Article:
Sustaining Peace in Tigray

Mekelle፡ 1 July 2024 (Tigray Herald)

By Jawar Mohammed

Sustaining Peace in Tigray

It is encouraging to see that IDPs displaced due to the Tigray war have finally begun returning to their homes. Combined with the re-registration of the TPLF as a political party, this signals a significant improvement in relations between the federal and Tigray regional governments. However, there is one issue that has yet to be tackled: political settlement. Since the end of the war following the signing of the Pretoria Agreement, the focus has been on improving humanitarian access and to some extent addressing issues related to contested territories. Both sides seem to be avoiding the core issue that led to the war: Tigray’s status within the federation. Little has been addressed regarding Tigray’s reintegration into the political fabric of the Ethiopian state. Without incorporating Tigrayan civilian and military elites into the federation, lasting peace may remain elusive. Thus, it is in the best interest of both regional and federal leaders to prioritize reintegration.

Over the course of the last four decades, Tigray has produced a sizable number of administrative technocrats, diplomats and security personnel whose skills were designed for use in federal and international institutions. In the wake of the 2018 political transition, many of these elites have left those federal and international positions and returned to Tigray. Not only are their skills incompatible with the needs of a state government, but the war-ravaged region also lacks the capacity to utilize them in positions commensurate with their training or expertise, and at the scale they had been accustomed to. The manner in which they suddenly became redundant, if not irrelevant, naturally causes individual frustration and exacerbation of factionalism. Unless addressed, such scenarios can hamper the elite cohesion needed for post-war recovery. In the long run, it could result in the resumption of war due to ‘intra-ethnic nationalist outbidding’ among personalities and factions. Therefore, it is in the best interest of the Tigrayan leadership to push for serious negotiations towards a political settlement that could pave the way for reintegration.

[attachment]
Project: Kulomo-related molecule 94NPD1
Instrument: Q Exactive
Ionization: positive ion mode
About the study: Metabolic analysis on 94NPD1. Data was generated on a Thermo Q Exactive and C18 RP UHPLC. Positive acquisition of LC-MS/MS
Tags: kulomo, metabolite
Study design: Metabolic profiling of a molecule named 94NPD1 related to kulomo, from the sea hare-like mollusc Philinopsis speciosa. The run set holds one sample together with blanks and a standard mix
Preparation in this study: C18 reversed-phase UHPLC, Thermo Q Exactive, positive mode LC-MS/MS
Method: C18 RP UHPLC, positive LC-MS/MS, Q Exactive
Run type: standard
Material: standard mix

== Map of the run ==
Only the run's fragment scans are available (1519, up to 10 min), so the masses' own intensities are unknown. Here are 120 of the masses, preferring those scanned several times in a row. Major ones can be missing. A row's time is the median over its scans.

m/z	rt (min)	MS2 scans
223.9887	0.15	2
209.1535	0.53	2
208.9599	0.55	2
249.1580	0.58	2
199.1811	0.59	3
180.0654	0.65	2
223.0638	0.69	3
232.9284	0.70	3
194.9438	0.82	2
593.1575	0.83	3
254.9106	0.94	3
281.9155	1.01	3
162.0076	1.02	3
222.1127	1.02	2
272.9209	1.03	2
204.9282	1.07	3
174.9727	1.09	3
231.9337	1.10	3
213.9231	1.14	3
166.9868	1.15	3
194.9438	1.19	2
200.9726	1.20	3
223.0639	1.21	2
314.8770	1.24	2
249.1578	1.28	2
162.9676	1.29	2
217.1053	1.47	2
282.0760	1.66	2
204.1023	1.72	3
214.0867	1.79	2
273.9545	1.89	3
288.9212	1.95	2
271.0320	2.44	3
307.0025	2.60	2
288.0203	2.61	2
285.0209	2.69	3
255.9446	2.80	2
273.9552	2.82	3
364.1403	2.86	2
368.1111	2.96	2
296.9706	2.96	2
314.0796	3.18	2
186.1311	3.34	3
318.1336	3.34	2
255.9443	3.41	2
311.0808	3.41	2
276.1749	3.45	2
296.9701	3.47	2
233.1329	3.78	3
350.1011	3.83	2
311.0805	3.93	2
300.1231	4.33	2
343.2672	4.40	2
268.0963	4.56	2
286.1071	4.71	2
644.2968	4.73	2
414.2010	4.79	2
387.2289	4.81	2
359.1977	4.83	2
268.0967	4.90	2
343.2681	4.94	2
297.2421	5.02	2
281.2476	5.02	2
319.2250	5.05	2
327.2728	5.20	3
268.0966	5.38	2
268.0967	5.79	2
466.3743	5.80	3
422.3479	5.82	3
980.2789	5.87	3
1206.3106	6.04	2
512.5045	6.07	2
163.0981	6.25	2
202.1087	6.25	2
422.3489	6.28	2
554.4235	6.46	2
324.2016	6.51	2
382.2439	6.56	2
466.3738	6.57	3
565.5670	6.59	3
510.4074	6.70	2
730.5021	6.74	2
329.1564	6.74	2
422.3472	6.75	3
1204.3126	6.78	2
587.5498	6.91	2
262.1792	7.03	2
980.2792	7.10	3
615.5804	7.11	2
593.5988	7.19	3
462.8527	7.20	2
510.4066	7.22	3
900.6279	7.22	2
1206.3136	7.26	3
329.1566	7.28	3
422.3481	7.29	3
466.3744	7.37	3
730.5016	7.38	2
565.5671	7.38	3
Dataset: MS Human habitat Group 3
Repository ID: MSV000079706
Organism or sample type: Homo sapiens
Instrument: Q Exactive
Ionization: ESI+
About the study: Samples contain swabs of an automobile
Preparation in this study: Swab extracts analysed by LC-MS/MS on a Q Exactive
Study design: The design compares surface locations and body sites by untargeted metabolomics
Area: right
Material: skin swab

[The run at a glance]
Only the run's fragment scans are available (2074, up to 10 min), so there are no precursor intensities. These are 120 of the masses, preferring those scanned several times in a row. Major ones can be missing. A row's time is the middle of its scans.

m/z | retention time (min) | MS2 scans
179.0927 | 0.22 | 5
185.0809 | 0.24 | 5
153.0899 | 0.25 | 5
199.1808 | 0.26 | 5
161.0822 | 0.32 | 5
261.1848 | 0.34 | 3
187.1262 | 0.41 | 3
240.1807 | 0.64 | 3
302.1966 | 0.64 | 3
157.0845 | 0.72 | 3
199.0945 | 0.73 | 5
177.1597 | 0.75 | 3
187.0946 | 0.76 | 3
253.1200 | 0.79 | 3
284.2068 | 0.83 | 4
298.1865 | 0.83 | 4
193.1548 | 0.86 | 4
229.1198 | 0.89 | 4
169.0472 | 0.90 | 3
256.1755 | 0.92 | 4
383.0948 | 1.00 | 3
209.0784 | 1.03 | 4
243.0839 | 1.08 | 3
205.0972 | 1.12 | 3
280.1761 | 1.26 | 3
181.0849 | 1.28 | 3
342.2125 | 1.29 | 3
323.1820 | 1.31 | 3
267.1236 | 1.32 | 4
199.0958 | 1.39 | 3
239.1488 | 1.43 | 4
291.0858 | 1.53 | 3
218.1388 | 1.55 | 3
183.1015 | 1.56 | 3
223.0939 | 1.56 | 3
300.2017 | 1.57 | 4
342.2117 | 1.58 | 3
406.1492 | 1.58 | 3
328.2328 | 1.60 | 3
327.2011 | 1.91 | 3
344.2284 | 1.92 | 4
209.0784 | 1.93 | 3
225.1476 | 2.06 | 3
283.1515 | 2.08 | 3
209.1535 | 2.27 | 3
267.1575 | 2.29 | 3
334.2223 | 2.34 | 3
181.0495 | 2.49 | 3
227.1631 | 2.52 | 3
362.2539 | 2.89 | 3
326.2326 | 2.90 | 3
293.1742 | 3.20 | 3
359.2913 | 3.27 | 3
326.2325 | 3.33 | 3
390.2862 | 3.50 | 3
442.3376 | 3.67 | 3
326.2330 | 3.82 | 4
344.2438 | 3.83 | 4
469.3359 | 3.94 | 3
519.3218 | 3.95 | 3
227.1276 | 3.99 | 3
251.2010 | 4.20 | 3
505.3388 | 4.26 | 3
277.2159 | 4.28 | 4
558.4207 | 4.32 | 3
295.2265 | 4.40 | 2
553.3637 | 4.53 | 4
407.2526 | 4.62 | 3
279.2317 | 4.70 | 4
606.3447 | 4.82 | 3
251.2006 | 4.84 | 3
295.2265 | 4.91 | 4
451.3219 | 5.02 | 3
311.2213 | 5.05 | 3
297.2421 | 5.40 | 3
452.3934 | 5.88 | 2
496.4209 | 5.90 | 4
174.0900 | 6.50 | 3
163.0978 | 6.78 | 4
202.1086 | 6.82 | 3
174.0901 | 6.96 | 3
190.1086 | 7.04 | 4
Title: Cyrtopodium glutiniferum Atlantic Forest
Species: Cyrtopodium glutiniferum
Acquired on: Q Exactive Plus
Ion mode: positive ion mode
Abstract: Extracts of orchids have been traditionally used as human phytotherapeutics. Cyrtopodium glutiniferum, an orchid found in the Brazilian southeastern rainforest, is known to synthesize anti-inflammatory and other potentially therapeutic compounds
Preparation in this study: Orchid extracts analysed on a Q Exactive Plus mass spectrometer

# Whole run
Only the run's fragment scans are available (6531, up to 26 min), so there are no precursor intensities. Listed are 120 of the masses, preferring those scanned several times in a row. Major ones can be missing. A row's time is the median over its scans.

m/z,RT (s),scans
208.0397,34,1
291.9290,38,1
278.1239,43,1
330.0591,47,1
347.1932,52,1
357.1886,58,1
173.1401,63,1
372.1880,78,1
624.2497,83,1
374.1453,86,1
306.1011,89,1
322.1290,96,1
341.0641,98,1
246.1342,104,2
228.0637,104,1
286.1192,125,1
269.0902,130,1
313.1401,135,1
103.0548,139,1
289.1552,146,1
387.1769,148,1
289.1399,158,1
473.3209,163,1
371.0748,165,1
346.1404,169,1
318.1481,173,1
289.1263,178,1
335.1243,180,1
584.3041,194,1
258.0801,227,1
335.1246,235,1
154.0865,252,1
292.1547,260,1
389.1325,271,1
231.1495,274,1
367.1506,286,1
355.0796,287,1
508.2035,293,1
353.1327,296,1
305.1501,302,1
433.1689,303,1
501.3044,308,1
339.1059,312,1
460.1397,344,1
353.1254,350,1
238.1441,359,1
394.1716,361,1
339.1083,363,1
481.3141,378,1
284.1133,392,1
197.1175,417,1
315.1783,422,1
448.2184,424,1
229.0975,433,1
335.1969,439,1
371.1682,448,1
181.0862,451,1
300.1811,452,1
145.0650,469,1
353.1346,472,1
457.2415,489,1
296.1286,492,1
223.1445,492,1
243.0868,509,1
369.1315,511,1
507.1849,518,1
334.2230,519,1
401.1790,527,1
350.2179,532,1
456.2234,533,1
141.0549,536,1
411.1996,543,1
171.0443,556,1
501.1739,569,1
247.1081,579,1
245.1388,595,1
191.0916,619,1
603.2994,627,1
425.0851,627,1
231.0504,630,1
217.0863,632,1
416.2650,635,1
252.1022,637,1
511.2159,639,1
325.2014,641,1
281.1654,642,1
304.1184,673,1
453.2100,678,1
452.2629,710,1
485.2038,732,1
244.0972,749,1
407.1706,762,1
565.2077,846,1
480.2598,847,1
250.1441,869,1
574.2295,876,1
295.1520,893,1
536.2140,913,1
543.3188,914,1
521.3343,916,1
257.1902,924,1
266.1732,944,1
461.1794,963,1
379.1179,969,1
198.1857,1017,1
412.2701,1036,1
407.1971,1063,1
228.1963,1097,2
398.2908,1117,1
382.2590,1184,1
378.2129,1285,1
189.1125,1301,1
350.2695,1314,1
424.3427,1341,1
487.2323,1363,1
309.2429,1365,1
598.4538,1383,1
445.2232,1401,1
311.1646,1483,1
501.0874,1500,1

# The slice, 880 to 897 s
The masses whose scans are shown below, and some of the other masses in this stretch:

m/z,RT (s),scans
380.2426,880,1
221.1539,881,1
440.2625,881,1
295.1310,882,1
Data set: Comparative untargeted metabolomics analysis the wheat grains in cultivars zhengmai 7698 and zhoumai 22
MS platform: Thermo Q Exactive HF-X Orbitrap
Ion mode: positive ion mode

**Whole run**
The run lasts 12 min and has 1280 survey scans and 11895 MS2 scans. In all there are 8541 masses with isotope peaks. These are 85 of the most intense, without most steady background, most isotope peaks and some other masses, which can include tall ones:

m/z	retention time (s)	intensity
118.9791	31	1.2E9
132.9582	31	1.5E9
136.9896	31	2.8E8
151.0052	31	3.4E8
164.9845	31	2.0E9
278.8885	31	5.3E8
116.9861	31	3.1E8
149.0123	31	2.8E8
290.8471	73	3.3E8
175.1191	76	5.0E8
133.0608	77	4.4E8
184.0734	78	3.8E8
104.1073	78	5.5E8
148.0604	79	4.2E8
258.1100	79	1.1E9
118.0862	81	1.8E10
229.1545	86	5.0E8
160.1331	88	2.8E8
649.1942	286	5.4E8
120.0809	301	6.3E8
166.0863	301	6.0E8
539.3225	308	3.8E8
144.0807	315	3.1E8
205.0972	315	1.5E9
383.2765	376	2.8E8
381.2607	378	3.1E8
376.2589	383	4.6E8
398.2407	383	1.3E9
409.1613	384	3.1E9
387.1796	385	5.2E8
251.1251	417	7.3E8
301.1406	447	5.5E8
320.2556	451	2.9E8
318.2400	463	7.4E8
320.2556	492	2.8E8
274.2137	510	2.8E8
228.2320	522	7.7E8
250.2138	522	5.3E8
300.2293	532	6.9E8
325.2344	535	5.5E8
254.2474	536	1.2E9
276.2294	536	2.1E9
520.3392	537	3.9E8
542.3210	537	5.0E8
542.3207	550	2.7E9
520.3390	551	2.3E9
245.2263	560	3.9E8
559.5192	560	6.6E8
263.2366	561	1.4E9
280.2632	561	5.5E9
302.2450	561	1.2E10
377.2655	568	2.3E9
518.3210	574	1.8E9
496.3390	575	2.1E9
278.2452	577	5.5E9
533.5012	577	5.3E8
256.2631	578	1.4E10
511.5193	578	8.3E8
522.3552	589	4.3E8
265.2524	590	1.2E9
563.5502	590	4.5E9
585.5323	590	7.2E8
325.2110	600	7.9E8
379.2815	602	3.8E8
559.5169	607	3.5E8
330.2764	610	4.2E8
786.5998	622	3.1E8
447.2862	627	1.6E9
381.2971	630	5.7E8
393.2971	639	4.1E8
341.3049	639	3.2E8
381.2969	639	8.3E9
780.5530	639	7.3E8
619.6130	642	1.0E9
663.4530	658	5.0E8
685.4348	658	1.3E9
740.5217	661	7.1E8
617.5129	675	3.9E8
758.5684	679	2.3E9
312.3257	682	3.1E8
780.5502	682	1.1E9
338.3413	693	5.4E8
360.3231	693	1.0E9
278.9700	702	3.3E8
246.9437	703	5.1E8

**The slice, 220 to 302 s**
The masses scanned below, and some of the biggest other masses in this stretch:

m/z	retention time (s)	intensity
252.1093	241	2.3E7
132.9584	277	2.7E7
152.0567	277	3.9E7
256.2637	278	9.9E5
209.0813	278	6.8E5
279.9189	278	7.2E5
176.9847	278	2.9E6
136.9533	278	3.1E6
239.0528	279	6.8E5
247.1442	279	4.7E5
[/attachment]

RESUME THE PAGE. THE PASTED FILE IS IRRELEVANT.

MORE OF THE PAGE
The reintegration of Tigrayan elites is also important for the federal government. For one, they bring back valuable skills and expertise that can help strengthen the state’s security, administrative, and diplomatic capacity. Their full inclusion into the federal administrative and security framework will also stave off the fear of a sudden resumption of war between the two sides.

Therefore, third-party mediators who brokered the peace agreement, as well as the public, should encourage the two sides to urgently begin negotiations towards reintegration.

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